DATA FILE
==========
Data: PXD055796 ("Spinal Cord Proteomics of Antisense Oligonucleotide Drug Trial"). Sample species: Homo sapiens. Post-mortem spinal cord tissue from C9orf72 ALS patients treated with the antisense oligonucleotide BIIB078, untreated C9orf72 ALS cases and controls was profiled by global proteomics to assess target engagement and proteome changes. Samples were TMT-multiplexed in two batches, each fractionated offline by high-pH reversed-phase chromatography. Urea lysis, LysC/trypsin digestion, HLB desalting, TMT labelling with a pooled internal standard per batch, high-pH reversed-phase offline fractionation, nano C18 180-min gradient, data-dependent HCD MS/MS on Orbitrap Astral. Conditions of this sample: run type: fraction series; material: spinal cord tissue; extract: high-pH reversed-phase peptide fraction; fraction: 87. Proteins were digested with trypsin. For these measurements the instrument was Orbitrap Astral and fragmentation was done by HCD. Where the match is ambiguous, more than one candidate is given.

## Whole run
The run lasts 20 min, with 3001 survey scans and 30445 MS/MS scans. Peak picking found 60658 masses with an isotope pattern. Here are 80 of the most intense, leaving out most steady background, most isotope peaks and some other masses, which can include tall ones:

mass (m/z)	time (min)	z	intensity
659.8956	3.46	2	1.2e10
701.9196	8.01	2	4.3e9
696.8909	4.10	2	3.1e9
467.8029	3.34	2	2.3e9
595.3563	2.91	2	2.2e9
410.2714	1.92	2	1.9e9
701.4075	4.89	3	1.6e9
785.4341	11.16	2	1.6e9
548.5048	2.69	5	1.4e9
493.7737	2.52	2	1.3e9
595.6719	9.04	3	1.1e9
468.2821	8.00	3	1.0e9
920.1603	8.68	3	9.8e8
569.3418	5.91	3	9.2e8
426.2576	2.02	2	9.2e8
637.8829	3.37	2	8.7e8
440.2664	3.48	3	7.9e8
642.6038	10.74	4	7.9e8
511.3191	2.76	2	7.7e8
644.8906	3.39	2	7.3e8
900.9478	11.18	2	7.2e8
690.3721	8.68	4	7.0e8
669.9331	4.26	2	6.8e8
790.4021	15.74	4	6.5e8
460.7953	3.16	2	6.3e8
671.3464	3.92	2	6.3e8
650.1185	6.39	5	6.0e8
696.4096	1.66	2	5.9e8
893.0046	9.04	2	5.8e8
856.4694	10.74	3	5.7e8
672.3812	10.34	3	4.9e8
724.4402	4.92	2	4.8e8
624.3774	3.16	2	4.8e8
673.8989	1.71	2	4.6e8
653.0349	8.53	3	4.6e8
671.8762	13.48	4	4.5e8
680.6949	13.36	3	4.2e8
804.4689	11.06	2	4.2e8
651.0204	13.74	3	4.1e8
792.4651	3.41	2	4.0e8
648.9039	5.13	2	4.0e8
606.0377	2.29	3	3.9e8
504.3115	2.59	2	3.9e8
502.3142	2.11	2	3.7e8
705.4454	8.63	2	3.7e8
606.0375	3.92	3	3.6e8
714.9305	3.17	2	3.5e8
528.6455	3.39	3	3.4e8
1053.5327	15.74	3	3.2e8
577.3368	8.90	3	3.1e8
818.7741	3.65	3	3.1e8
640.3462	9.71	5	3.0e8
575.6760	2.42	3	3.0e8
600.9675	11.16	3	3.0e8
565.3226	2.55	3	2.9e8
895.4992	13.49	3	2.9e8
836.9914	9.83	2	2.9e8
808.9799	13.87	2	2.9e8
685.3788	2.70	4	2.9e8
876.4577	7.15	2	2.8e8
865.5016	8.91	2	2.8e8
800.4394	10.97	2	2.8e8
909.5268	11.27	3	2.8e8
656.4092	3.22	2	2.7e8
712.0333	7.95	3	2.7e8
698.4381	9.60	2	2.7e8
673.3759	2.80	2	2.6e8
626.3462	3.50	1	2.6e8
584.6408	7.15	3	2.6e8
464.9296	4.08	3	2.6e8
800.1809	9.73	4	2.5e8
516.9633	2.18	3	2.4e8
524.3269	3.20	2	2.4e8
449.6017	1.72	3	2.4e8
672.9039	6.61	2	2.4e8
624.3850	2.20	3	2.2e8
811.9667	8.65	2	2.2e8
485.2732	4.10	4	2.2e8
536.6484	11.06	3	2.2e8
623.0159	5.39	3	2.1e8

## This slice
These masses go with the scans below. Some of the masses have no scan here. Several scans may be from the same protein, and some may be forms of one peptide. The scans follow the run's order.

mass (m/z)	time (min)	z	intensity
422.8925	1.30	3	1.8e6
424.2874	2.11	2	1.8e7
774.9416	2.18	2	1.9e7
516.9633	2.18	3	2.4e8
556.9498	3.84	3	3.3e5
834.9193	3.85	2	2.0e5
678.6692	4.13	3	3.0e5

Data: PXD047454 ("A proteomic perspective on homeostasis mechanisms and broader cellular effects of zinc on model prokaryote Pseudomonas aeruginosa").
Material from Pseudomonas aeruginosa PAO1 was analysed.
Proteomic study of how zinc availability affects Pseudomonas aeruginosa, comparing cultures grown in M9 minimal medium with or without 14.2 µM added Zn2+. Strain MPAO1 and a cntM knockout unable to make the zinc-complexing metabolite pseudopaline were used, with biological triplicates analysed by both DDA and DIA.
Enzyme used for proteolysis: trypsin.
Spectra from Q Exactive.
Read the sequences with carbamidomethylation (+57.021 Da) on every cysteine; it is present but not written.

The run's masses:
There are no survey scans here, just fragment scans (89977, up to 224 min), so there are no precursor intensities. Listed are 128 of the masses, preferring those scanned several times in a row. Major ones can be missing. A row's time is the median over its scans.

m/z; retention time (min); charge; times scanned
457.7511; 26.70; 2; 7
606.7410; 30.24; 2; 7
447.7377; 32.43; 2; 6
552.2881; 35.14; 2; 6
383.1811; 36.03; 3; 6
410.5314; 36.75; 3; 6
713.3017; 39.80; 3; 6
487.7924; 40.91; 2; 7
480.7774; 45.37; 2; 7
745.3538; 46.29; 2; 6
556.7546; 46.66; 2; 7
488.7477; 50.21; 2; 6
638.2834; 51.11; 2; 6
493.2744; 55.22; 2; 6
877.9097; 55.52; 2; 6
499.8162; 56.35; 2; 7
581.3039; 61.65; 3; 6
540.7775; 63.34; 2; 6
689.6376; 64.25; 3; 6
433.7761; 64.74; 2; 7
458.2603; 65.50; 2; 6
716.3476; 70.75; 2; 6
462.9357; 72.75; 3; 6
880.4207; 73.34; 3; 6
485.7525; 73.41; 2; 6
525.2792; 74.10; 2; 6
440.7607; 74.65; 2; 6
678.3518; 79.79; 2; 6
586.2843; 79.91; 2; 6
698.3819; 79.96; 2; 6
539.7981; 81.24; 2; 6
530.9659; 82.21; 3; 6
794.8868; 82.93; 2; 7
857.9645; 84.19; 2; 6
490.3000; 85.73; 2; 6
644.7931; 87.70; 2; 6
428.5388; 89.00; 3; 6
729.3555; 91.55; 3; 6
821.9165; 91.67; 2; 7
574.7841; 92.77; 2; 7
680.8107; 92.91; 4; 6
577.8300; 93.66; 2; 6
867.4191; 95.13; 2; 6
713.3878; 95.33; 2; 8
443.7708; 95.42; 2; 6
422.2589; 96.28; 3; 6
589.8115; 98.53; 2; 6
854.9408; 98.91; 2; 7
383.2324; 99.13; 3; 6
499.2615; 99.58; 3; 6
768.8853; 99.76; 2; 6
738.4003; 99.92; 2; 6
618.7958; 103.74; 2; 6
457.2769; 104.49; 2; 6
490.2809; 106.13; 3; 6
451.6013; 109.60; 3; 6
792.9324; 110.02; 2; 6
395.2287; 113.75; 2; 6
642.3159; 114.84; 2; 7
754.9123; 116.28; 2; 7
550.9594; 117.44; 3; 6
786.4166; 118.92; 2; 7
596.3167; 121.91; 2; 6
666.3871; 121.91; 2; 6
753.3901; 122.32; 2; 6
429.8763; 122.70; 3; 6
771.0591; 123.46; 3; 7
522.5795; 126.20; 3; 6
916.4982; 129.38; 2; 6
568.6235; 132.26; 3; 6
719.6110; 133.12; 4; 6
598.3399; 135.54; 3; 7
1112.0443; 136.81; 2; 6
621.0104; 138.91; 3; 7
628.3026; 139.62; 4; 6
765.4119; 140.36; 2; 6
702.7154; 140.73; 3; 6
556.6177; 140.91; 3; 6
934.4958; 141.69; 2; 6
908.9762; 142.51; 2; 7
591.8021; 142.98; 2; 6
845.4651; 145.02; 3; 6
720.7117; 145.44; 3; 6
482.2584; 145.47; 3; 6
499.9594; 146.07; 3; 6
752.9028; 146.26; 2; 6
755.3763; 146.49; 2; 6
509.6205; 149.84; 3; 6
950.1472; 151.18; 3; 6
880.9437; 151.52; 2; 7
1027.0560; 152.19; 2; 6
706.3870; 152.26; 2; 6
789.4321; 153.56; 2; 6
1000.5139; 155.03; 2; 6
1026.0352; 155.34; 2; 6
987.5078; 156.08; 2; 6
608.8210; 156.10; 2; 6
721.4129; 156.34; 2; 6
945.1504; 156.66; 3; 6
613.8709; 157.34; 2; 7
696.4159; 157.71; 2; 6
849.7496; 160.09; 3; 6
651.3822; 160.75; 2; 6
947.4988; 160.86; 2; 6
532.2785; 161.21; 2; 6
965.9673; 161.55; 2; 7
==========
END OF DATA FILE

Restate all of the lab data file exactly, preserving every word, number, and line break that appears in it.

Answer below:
Data: PXD055796 ("Spinal Cord Proteomics of Antisense Oligonucleotide Drug Trial"). Sample species: Homo sapiens. Post-mortem spinal cord tissue from C9orf72 ALS patients treated with the antisense oligonucleotide BIIB078, untreated C9orf72 ALS cases and controls was profiled by global proteomics to assess target engagement and proteome changes. Samples were TMT-multiplexed in two batches, each fractionated offline by high-pH reversed-phase chromatography. Urea lysis, LysC/trypsin digestion, HLB desalting, TMT labelling with a pooled internal standard per batch, high-pH reversed-phase offline fractionation, nano C18 180-min gradient, data-dependent HCD MS/MS on Orbitrap Astral. Conditions of this sample: run type: fraction series; material: spinal cord tissue; extract: high-pH reversed-phase peptide fraction; fraction: 87. Proteins were digested with trypsin. For these measurements the instrument was Orbitrap Astral and fragmentation was done by HCD. Where the match is ambiguous, more than one candidate is given.

## Whole run
The run lasts 20 min, with 3001 survey scans and 30445 MS/MS scans. Peak picking found 60658 masses with an isotope pattern. Here are 80 of the most intense, leaving out most steady background, most isotope peaks and some other masses, which can include tall ones:

mass (m/z)	time (min)	z	intensity
659.8956	3.46	2	1.2e10
701.9196	8.01	2	4.3e9
696.8909	4.10	2	3.1e9
467.8029	3.34	2	2.3e9
595.3563	2.91	2	2.2e9
410.2714	1.92	2	1.9e9
701.4075	4.89	3	1.6e9
785.4341	11.16	2	1.6e9
548.5048	2.69	5	1.4e9
493.7737	2.52	2	1.3e9
595.6719	9.04	3	1.1e9
468.2821	8.00	3	1.0e9
920.1603	8.68	3	9.8e8
569.3418	5.91	3	9.2e8
426.2576	2.02	2	9.2e8
637.8829	3.37	2	8.7e8
440.2664	3.48	3	7.9e8
642.6038	10.74	4	7.9e8
511.3191	2.76	2	7.7e8
644.8906	3.39	2	7.3e8
900.9478	11.18	2	7.2e8
690.3721	8.68	4	7.0e8
669.9331	4.26	2	6.8e8
790.4021	15.74	4	6.5e8
460.7953	3.16	2	6.3e8
671.3464	3.92	2	6.3e8
650.1185	6.39	5	6.0e8
696.4096	1.66	2	5.9e8
893.0046	9.04	2	5.8e8
856.4694	10.74	3	5.7e8
672.3812	10.34	3	4.9e8
724.4402	4.92	2	4.8e8
624.3774	3.16	2	4.8e8
673.8989	1.71	2	4.6e8
653.0349	8.53	3	4.6e8
671.8762	13.48	4	4.5e8
680.6949	13.36	3	4.2e8
804.4689	11.06	2	4.2e8
651.0204	13.74	3	4.1e8
792.4651	3.41	2	4.0e8
648.9039	5.13	2	4.0e8
606.0377	2.29	3	3.9e8
504.3115	2.59	2	3.9e8
502.3142	2.11	2	3.7e8
705.4454	8.63	2	3.7e8
606.0375	3.92	3	3.6e8
714.9305	3.17	2	3.5e8
528.6455	3.39	3	3.4e8
1053.5327	15.74	3	3.2e8
577.3368	8.90	3	3.1e8
818.7741	3.65	3	3.1e8
640.3462	9.71	5	3.0e8
575.6760	2.42	3	3.0e8
600.9675	11.16	3	3.0e8
565.3226	2.55	3	2.9e8
895.4992	13.49	3	2.9e8
836.9914	9.83	2	2.9e8
808.9799	13.87	2	2.9e8
685.3788	2.70	4	2.9e8
876.4577	7.15	2	2.8e8
865.5016	8.91	2	2.8e8
800.4394	10.97	2	2.8e8
909.5268	11.27	3	2.8e8
656.4092	3.22	2	2.7e8
712.0333	7.95	3	2.7e8
698.4381	9.60	2	2.7e8
673.3759	2.80	2	2.6e8
626.3462	3.50	1	2.6e8
584.6408	7.15	3	2.6e8
464.9296	4.08	3	2.6e8
800.1809	9.73	4	2.5e8
516.9633	2.18	3	2.4e8
524.3269	3.20	2	2.4e8
449.6017	1.72	3	2.4e8
672.9039	6.61	2	2.4e8
624.3850	2.20	3	2.2e8
811.9667	8.65	2	2.2e8
485.2732	4.10	4	2.2e8
536.6484	11.06	3	2.2e8
623.0159	5.39	3	2.1e8

## This slice
These masses go with the scans below. Some of the masses have no scan here. Several scans may be from the same protein, and some may be forms of one peptide. The scans follow the run's order.

mass (m/z)	time (min)	z	intensity
422.8925	1.30	3	1.8e6
424.2874	2.11	2	1.8e7
774.9416	2.18	2	1.9e7
516.9633	2.18	3	2.4e8
556.9498	3.84	3	3.3e5
834.9193	3.85	2	2.0e5
678.6692	4.13	3	3.0e5

Data: PXD047454 ("A proteomic perspective on homeostasis mechanisms and broader cellular effects of zinc on model prokaryote Pseudomonas aeruginosa").
Material from Pseudomonas aeruginosa PAO1 was analysed.
Proteomic study of how zinc availability affects Pseudomonas aeruginosa, comparing cultures grown in M9 minimal medium with or without 14.2 µM added Zn2+. Strain MPAO1 and a cntM knockout unable to make the zinc-complexing metabolite pseudopaline were used, with biological triplicates analysed by both DDA and DIA.
Enzyme used for proteolysis: trypsin.
Spectra from Q Exactive.
Read the sequences with carbamidomethylation (+57.021 Da) on every cysteine; it is present but not written.

The run's masses:
There are no survey scans here, just fragment scans (89977, up to 224 min), so there are no precursor intensities. Listed are 128 of the masses, preferring those scanned several times in a row. Major ones can be missing. A row's time is the median over its scans.

m/z; retention time (min); charge; times scanned
457.7511; 26.70; 2; 7
606.7410; 30.24; 2; 7
447.7377; 32.43; 2; 6
552.2881; 35.14; 2; 6
383.1811; 36.03; 3; 6
410.5314; 36.75; 3; 6
713.3017; 39.80; 3; 6
487.7924; 40.91; 2; 7
480.7774; 45.37; 2; 7
745.3538; 46.29; 2; 6
556.7546; 46.66; 2; 7
488.7477; 50.21; 2; 6
638.2834; 51.11; 2; 6
493.2744; 55.22; 2; 6
877.9097; 55.52; 2; 6
499.8162; 56.35; 2; 7
581.3039; 61.65; 3; 6
540.7775; 63.34; 2; 6
689.6376; 64.25; 3; 6
433.7761; 64.74; 2; 7
458.2603; 65.50; 2; 6
716.3476; 70.75; 2; 6
462.9357; 72.75; 3; 6
880.4207; 73.34; 3; 6
485.7525; 73.41; 2; 6
525.2792; 74.10; 2; 6
440.7607; 74.65; 2; 6
678.3518; 79.79; 2; 6
586.2843; 79.91; 2; 6
698.3819; 79.96; 2; 6
539.7981; 81.24; 2; 6
530.9659; 82.21; 3; 6
794.8868; 82.93; 2; 7
857.9645; 84.19; 2; 6
490.3000; 85.73; 2; 6
644.7931; 87.70; 2; 6
428.5388; 89.00; 3; 6
729.3555; 91.55; 3; 6
821.9165; 91.67; 2; 7
574.7841; 92.77; 2; 7
680.8107; 92.91; 4; 6
577.8300; 93.66; 2; 6
867.4191; 95.13; 2; 6
713.3878; 95.33; 2; 8
443.7708; 95.42; 2; 6
422.2589; 96.28; 3; 6
589.8115; 98.53; 2; 6
854.9408; 98.91; 2; 7
383.2324; 99.13; 3; 6
499.2615; 99.58; 3; 6
768.8853; 99.76; 2; 6
738.4003; 99.92; 2; 6
618.7958; 103.74; 2; 6
457.2769; 104.49; 2; 6
490.2809; 106.13; 3; 6
451.6013; 109.60; 3; 6
792.9324; 110.02; 2; 6
395.2287; 113.75; 2; 6
642.3159; 114.84; 2; 7
754.9123; 116.28; 2; 7
550.9594; 117.44; 3; 6
786.4166; 118.92; 2; 7
596.3167; 121.91; 2; 6
666.3871; 121.91; 2; 6
753.3901; 122.32; 2; 6
429.8763; 122.70; 3; 6
771.0591; 123.46; 3; 7
522.5795; 126.20; 3; 6
916.4982; 129.38; 2; 6
568.6235; 132.26; 3; 6
719.6110; 133.12; 4; 6
598.3399; 135.54; 3; 7
1112.0443; 136.81; 2; 6
621.0104; 138.91; 3; 7
628.3026; 139.62; 4; 6
765.4119; 140.36; 2; 6
702.7154; 140.73; 3; 6
556.6177; 140.91; 3; 6
934.4958; 141.69; 2; 6
908.9762; 142.51; 2; 7
591.8021; 142.98; 2; 6
845.4651; 145.02; 3; 6
720.7117; 145.44; 3; 6
482.2584; 145.47; 3; 6
499.9594; 146.07; 3; 6
752.9028; 146.26; 2; 6
755.3763; 146.49; 2; 6
509.6205; 149.84; 3; 6
950.1472; 151.18; 3; 6
880.9437; 151.52; 2; 7
1027.0560; 152.19; 2; 6
706.3870; 152.26; 2; 6
789.4321; 153.56; 2; 6
1000.5139; 155.03; 2; 6
1026.0352; 155.34; 2; 6
987.5078; 156.08; 2; 6
608.8210; 156.10; 2; 6
721.4129; 156.34; 2; 6
945.1504; 156.66; 3; 6
613.8709; 157.34; 2; 7
696.4159; 157.71; 2; 6
849.7496; 160.09; 3; 6
651.3822; 160.75; 2; 6
947.4988; 160.86; 2; 6
532.2785; 161.21; 2; 6
965.9673; 161.55; 2; 7